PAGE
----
Links: New poet laureate, poems for the masses, etc.
1. New U.S. poet laureate: Charles Wright.
2. “The best poetry is not always accessible, and the most accessible poetry is usually not good.”
3. Flash fiction as prose poems?
4. The case for typos in the age of spellcheck
5. Where old English was clearer: the two “th” sounds, thorn and eth. Also, here’s a list of other letters that were once used in English, but not so much these days.
6. Linguistic trivia: German speakers have difficulty with “squirrel,” and Canadians having difficulty with the German equivalent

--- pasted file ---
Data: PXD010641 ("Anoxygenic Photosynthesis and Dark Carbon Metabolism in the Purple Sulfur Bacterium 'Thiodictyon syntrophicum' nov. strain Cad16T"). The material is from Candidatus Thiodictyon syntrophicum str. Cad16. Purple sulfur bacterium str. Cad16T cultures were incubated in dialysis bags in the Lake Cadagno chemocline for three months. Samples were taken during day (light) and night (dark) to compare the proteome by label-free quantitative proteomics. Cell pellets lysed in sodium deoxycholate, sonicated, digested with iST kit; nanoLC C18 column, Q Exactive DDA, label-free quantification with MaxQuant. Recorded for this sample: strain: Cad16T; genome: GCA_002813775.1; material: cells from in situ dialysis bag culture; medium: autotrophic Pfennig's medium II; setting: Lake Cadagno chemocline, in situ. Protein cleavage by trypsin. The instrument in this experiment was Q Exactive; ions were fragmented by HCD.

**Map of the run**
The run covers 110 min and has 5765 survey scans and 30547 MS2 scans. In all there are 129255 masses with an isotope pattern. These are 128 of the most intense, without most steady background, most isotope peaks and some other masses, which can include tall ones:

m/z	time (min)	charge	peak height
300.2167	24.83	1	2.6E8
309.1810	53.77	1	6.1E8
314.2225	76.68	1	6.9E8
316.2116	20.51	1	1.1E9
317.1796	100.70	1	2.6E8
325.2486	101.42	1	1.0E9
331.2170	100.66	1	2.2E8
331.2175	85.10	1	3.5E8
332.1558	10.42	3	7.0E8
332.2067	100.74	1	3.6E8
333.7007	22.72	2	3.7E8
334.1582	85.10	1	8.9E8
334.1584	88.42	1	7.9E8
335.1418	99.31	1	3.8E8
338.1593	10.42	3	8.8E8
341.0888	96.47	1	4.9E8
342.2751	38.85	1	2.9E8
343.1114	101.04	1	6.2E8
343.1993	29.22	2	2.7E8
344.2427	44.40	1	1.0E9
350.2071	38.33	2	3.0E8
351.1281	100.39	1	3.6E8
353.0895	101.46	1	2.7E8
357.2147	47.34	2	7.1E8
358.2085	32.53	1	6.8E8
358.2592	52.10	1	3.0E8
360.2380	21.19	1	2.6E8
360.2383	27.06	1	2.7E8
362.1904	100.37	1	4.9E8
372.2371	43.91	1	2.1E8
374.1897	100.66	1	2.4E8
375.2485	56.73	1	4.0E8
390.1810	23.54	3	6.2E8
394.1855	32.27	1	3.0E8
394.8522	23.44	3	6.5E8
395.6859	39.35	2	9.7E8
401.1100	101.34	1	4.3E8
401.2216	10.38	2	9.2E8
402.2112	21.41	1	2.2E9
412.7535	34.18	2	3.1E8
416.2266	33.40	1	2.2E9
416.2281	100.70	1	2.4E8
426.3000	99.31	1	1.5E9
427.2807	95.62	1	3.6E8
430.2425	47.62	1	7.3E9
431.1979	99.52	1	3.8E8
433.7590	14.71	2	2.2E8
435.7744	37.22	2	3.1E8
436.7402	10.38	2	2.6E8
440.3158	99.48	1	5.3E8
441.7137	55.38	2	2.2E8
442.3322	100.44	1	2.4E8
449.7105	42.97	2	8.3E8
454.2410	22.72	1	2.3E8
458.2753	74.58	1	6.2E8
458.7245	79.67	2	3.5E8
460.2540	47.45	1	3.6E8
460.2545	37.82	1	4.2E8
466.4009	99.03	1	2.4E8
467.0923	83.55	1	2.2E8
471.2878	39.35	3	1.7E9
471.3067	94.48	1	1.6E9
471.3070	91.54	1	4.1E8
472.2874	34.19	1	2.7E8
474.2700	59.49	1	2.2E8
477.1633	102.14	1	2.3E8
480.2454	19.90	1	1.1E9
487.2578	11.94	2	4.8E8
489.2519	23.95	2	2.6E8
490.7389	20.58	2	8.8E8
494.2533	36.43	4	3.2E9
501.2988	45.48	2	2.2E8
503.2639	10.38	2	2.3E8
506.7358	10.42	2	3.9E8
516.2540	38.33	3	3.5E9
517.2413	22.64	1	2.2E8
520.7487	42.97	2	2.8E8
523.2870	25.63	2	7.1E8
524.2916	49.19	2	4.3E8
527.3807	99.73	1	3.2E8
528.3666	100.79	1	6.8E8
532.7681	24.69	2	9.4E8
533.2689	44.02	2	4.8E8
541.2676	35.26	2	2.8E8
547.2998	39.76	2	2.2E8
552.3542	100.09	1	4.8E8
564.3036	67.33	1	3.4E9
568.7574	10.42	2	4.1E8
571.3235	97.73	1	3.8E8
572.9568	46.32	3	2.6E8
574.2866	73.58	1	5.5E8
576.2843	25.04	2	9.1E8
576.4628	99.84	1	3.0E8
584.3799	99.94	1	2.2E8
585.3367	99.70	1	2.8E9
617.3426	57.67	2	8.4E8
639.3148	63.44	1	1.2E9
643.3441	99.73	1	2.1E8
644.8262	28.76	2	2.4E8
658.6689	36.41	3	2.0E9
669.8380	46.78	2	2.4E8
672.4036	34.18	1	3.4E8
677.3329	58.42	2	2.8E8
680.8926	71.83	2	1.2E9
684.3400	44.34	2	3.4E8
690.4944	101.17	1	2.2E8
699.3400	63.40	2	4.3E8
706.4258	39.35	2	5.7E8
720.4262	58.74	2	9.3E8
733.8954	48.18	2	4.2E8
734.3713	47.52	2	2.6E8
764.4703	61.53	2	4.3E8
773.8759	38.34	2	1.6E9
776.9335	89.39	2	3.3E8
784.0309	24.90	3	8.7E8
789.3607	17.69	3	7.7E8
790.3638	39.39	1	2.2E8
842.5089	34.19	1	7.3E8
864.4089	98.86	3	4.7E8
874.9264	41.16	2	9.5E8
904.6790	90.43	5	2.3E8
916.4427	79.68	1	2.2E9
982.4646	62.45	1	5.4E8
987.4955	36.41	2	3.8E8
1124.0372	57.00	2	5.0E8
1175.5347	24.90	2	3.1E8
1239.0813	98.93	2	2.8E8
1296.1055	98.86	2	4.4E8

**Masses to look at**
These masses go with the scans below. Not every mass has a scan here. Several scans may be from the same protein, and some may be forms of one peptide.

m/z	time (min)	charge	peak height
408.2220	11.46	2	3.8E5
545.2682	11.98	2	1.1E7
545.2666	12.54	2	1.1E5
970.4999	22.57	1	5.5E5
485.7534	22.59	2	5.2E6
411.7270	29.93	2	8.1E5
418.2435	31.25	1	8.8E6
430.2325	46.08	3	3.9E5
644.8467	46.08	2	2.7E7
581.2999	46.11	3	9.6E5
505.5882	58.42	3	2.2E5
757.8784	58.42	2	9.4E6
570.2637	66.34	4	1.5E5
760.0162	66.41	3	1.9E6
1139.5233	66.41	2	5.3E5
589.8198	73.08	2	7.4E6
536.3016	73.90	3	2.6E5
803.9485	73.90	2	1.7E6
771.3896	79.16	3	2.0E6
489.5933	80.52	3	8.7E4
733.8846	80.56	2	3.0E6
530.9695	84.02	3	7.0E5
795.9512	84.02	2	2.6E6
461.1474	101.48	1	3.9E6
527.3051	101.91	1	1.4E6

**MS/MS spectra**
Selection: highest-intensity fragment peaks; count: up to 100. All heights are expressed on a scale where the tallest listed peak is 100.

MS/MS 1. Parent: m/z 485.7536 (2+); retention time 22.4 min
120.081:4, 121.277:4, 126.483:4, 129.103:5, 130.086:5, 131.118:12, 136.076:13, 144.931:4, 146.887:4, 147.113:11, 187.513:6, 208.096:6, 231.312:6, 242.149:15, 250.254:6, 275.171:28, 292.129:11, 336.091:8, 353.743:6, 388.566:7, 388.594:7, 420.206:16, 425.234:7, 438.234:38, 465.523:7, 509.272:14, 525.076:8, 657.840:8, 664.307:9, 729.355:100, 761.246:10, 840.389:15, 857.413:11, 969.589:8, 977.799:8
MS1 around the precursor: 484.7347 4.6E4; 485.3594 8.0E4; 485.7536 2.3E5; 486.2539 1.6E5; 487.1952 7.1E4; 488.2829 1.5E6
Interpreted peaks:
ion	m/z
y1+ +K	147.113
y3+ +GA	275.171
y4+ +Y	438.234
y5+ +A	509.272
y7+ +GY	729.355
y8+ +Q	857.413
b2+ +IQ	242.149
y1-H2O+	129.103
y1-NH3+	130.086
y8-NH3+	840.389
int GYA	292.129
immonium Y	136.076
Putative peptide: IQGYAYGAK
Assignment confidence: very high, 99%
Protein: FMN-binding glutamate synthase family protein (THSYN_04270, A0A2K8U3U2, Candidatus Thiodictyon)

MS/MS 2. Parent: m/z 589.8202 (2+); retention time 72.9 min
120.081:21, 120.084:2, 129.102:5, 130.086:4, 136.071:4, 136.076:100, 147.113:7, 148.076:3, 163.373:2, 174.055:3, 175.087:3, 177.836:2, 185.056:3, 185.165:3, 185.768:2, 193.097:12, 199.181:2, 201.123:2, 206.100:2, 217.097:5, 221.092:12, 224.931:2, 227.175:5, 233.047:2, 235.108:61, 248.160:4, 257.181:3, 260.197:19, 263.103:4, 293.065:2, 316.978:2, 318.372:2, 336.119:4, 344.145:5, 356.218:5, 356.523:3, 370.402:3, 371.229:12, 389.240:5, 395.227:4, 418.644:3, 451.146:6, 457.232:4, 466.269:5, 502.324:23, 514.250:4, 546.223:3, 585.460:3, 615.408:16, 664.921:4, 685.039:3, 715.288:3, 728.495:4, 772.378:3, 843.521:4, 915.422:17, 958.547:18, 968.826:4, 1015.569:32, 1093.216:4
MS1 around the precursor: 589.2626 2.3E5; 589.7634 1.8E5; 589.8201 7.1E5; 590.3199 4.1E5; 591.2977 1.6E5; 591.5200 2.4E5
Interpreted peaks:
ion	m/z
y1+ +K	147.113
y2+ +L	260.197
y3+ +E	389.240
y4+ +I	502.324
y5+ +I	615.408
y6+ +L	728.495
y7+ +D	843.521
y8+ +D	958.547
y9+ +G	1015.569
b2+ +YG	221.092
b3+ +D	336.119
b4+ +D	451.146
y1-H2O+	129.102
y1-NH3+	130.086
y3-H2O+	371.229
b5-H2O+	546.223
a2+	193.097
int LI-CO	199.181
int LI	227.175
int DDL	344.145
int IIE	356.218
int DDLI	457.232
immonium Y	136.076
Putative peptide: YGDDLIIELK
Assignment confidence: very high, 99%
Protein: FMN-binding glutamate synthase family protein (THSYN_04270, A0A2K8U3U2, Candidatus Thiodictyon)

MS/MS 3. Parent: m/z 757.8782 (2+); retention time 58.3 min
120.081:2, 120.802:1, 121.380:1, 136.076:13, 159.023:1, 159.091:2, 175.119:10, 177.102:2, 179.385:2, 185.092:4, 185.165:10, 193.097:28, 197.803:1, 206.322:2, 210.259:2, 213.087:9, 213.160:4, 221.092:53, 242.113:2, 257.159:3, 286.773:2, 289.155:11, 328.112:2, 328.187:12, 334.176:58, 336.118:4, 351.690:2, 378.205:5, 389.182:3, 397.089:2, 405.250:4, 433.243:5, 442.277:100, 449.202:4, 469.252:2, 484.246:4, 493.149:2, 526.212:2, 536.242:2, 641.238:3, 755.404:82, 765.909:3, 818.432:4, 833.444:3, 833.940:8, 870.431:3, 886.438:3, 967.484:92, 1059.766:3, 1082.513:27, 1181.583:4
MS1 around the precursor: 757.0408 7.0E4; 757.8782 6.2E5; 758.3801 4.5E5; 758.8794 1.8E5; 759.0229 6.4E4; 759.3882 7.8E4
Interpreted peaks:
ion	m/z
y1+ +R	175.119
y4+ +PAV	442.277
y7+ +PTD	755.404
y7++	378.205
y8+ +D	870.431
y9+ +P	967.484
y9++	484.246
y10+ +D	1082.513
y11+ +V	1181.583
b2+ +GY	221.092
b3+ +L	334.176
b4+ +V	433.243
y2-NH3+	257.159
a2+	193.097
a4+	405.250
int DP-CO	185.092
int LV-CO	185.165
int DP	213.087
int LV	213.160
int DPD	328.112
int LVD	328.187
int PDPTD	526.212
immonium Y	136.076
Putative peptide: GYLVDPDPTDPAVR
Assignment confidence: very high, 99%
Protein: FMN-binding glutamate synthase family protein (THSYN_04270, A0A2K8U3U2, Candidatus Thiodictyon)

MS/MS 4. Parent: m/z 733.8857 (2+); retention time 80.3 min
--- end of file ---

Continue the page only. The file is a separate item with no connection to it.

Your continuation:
7. Hannah Arendt on irony, as against David Foster Wallace’s definition of irony.
8. Profile of poet Geoffrey Hill.
9. Recent articles on poet Patricia Lockwood, here, here, here, and here.
10. William Logan: “Poetry: Who Needs It?”
This entry was posted in Links
and tagged accessible poetry
, Charles Wright
, David Foster Wallace
, flash fiction
, Geoffrey Hill
, German squirrel
, Hannah Arendt
, old English
, Patricia Lockwood
, poet laureate
, poetry for the masses
, prose poem
, rape joke poem
, spell check
, th sounds
, who needs it
, William Logan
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